Joint replacement and revision surgery
Published: 2022-12-21

Unusual-massive acromioclavicular joint cyst associated with complete reabsorption of the humeral head in outcomes of long-standing surgical stabilization for recurrent dislocations: case report

Department of Orthopaedic Surgery, Fiemme Hospital, Cavalese, Azienda Provinciale per i Servizi Sanitari Provincia Autonoma di Trento, Italy
Department of Histopathology, S. Chiara Hospital, Azienza Provinciale per i Servizi Sanitari, Provincia Autonoma di Trento, Italy
Department of Orthopedics and Trauma Surgery, University of Verona, Verona, Italy
Department of Orthopaedic Surgery, Fiemme Hospital, Cavalese, Azienda Provinciale per i Servizi Sanitari Provincia Autonoma di Trento, Italy
Department of Orthopaedic Surgery, Fiemme Hospital, Cavalese, Azienda Provinciale per i Servizi Sanitari Provincia Autonoma di Trento, Italy
acromioclavicular joint cyst shoulder instability Delitala/Zucco technique Geyser sign

Abstract

Introduction. Acromioclavicular joint cysts (AJC) are rare findings associated with acromioclavicular (AC) joint arthritis or rotator cuff tear arthropathy. AJC type 1 are very rare and caused by an advanced degenerative arthritic process of the AC joint alone, without a rotator cuff tear; AJC Type 2 cysts are associated with a massive rotator cuff tear. Surgical excision represents the treatment of choice, since the aspiration of the cyst and the contextual injection of corticosteroid is burdened by a high rate of recurrence. We report the case of an unusual-massive acromioclavicular joint cyst associated with complete reabsorption of the humeral head and outcomes of long-standing surgical stabilization for recurrent dislocations.
Case presentation. An 83-year-old man presented to our outpatient clinic complaining of a large cystic mass over the right shoulder region. Clinical examination revealed a mass over the right AC Joint, tender on palpation with normal overlying skin. Active range of motion (ROM) was limited but did not cause any discomfort to the patient. Imaging revealed complete reabsorption of the humeral head, and advanced shoulder degenerative arthropathy with loosening of the implanted hardware. Magnetic resonance imaging (MRI) revealed a ganglion cyst with the pathognomonic Geyser sign. The patient underwent surgical excision of the mass and an excision of 1 cm of the distal clavicle was performed to reduce the risk of recurrence. After one year of follow-up the patient is asymptomatic with no signs of recurrence.
Discussion. Acromion-clavicular joint cysts are a rare consequence of advanced AC joint arthritis or chronic rotator cuff tear. The case presented is particularly interesting since it describes an AJC associated with an end stage shoulder arthropathy as a result of a surgical treatment for shoulder instability of only historical interest and certainly very rare to encounter in current clinical practice. Complete reabsorption of the humeral head associated with the mobilization of the implanted pins resulted in the formation of a fibrous cystic mass that replaced the head of the humerus; a complete cuff tear and a defect in the inferior capsule of the AC joint led to leakage of the synovial fluid through the AC joint which formed a cyst that appeared to be communicating through an isthmus with the previous described subacromion cyst. For the aforementioned reasoning, we believe that the formation of the acromioclavicular cyst is strictly related to the outcome of the previous surgery and represents the novelty of the case presented. Because of age, low demands and few symptoms lamented by the patient, we considered to perform only excision of the mass and resection of distal clavicle; patient satisfaction and no recurrence of the cyst after one year of follow-up rendered the therapeutic choice satisfying. Clinical presentation, instrumental diagnosis, and therapeutic possibilities on AJC are not discussed in detail as they do not represent the specific interest of the case and are debated in several other case reports.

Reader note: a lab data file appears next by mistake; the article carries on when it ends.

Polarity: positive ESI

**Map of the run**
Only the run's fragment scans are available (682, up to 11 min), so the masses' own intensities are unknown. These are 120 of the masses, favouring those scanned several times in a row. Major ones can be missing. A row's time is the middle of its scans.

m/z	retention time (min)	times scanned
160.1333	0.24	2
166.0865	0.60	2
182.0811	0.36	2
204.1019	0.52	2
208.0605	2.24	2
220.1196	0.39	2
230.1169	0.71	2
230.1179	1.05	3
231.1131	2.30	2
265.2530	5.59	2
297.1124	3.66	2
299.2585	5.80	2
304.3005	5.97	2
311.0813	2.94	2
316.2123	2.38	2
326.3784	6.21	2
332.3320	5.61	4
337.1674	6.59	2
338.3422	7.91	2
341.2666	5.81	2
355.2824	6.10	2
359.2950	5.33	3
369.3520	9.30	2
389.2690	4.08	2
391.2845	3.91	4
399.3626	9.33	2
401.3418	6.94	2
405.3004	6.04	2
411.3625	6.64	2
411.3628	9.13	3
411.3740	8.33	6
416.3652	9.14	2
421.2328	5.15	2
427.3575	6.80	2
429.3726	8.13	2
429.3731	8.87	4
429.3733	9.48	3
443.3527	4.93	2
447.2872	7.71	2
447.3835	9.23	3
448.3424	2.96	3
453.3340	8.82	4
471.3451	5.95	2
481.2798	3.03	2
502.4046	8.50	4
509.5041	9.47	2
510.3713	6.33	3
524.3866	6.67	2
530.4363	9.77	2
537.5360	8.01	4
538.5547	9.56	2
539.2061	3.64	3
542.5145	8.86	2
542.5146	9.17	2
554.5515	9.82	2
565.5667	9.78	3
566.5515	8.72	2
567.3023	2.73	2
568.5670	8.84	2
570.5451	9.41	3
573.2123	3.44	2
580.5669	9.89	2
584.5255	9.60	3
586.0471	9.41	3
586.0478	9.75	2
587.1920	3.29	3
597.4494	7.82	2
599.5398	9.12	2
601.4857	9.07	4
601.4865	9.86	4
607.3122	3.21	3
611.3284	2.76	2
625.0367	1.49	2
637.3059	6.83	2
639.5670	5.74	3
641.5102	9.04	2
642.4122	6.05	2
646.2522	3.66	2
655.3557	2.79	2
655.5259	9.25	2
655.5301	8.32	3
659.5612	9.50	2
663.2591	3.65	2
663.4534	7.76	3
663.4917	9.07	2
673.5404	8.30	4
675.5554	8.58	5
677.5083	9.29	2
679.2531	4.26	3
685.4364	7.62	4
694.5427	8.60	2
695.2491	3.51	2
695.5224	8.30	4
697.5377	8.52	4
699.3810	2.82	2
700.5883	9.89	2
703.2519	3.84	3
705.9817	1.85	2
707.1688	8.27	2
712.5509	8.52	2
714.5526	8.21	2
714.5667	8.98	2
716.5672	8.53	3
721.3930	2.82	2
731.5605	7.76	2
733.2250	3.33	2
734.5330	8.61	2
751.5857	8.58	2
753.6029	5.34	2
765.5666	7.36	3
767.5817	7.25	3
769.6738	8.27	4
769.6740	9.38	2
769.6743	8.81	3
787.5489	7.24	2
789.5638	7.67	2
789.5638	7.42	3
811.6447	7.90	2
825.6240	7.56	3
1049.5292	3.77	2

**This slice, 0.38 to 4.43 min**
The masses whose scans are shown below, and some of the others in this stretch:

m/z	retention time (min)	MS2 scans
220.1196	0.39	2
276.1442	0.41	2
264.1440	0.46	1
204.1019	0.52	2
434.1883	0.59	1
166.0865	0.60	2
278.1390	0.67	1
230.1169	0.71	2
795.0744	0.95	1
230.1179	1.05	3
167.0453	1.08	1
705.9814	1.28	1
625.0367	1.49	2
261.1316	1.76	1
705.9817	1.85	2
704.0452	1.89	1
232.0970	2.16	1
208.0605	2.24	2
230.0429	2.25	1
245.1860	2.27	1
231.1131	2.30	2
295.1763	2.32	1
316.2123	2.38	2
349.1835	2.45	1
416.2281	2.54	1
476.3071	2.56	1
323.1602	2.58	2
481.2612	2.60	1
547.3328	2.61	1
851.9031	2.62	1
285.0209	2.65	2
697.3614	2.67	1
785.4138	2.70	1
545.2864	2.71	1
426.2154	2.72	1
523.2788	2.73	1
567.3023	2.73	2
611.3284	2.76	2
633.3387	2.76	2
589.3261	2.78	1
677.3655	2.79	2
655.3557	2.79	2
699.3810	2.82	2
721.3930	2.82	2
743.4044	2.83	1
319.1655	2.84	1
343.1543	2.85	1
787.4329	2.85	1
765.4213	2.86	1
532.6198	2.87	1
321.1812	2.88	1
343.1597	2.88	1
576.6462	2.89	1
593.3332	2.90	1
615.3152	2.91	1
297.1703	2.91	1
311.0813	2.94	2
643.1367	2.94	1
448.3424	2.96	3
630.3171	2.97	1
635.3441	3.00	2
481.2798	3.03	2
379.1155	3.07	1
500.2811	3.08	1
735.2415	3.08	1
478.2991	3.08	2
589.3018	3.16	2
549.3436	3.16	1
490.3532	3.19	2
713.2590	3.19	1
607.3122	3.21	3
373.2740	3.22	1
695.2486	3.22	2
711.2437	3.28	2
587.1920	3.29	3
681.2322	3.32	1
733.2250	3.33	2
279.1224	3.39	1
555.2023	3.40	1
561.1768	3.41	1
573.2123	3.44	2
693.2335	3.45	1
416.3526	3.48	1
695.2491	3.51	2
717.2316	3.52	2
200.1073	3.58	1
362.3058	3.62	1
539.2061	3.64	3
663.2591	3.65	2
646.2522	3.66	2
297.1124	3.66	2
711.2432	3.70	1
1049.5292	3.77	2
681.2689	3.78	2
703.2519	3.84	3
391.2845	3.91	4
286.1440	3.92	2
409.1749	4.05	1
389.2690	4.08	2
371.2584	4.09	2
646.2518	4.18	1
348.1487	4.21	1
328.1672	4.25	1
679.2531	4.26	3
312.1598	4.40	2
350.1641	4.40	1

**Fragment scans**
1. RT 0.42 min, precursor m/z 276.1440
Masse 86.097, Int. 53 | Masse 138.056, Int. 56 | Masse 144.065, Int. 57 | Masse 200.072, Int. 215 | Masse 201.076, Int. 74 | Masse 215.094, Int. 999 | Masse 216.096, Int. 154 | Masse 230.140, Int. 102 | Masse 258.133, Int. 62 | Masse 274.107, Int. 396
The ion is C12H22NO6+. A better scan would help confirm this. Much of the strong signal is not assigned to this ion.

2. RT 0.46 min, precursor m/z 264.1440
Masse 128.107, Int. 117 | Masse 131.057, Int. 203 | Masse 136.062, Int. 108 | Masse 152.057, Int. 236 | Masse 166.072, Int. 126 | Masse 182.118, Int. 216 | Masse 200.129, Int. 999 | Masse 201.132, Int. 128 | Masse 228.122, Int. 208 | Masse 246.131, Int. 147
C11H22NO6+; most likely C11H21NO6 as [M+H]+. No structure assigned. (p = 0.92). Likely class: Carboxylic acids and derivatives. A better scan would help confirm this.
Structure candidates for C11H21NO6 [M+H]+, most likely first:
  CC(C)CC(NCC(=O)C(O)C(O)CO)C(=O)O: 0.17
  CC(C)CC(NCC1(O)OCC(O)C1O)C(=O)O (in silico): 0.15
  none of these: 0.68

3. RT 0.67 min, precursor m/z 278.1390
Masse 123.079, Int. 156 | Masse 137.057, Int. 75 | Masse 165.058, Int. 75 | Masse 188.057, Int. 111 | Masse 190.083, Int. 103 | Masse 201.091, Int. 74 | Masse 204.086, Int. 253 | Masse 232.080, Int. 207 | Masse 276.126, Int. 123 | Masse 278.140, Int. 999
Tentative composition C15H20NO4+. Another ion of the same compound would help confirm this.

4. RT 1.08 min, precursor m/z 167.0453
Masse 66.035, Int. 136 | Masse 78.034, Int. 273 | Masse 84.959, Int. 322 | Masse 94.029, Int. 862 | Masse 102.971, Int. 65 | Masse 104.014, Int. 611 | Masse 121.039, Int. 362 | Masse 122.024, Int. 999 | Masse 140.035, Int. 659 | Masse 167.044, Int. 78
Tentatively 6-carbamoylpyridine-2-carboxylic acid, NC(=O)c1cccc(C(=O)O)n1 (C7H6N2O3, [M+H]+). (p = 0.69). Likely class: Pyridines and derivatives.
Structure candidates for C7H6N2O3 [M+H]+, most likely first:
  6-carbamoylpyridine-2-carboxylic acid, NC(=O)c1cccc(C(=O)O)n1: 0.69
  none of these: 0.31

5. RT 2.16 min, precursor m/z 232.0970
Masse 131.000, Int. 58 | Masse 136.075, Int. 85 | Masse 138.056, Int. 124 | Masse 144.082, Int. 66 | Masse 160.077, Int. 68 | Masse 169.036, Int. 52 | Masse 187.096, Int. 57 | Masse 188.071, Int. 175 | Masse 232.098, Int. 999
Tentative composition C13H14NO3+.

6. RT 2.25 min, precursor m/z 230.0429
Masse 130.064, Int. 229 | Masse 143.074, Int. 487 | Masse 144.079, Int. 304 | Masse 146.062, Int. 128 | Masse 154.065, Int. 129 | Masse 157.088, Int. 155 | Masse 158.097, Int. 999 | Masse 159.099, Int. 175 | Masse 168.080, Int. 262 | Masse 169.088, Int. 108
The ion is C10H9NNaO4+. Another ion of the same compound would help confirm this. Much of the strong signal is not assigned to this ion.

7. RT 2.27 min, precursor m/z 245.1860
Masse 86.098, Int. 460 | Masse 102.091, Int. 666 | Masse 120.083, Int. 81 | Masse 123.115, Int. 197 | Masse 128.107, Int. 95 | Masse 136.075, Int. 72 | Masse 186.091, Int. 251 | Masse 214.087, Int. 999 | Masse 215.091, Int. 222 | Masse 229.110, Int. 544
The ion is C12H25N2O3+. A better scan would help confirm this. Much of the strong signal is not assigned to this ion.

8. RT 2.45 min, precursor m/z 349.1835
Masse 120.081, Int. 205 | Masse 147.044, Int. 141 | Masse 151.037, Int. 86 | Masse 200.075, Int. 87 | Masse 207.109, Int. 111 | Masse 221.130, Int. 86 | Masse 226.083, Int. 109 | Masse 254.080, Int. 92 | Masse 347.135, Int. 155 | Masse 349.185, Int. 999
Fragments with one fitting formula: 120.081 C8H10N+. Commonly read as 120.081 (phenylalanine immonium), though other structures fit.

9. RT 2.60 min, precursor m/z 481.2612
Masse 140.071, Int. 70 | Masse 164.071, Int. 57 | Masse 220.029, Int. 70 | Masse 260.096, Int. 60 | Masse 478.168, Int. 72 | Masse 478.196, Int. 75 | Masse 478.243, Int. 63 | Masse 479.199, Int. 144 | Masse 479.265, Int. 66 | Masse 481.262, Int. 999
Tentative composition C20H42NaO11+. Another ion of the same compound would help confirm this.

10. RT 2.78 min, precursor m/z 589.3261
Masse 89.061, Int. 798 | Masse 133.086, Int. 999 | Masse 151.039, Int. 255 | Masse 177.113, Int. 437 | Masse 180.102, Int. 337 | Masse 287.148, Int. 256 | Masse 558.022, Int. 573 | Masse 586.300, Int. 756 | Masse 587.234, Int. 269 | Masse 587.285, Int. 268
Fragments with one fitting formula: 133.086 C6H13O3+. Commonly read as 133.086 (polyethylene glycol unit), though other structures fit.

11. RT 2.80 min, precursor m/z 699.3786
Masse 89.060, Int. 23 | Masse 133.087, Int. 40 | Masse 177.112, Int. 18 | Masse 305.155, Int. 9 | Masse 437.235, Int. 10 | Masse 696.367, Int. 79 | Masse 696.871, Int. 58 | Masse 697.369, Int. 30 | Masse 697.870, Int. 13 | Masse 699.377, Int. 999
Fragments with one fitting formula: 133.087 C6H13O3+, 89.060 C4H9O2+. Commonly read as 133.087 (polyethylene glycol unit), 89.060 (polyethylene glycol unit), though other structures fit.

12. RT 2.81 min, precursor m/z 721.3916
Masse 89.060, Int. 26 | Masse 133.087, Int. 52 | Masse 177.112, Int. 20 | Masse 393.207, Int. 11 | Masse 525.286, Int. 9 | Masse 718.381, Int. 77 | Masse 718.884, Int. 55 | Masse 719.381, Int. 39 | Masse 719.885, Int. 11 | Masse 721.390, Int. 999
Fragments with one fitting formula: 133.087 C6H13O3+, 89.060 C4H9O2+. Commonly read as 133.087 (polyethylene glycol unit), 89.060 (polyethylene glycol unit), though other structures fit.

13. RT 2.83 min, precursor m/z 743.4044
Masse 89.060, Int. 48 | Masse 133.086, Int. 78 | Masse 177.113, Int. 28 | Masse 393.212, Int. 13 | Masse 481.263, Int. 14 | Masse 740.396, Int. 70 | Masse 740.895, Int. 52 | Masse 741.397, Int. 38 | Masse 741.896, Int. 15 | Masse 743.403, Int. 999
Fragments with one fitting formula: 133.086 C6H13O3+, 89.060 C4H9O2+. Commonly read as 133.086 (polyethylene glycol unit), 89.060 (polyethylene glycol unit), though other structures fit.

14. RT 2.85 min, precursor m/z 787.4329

Conclusions. Although rare findings, AJC can be encountered in clinical practice in patients affected by degenerative shoulder arthropaties. Surgical excision associated with lateral end clavicle resection is a viable therapeutic option to treat an AJC in the elderly, which resulted in an appropriate treatment of the mass with no sign of recurrence after one year of follow up in the case presented.

Introduction

Acromioclavicular joint cysts (AJC) are a rare finding associated with acromioclavicular (AC) joint arthritis or rotator cuff tear arthropathy originally described by Craig in 1984; the incidence is higher in males and elderly patients.

AJC are classified in two types: AJC type 1 are very rare and are caused by an advanced degenerative arthritic process of the AC joint alone, without a rotator cuff tear; AJC Type 2 cysts are associated with a massive rotator cuff tear 1.

Clinical examination can be diagnostic, although further imaging investigation such as ultrasound, radiography, and MRI or CT are key tools to understand the etiology and to provide the best treatment in order to prevent recurrence 2.

MRI is the gold standard to determine the size and fluid composition of the cyst and the anatomical relationship between the AJC, the AC, and the glenohumeral joints and status of the rotator cuff.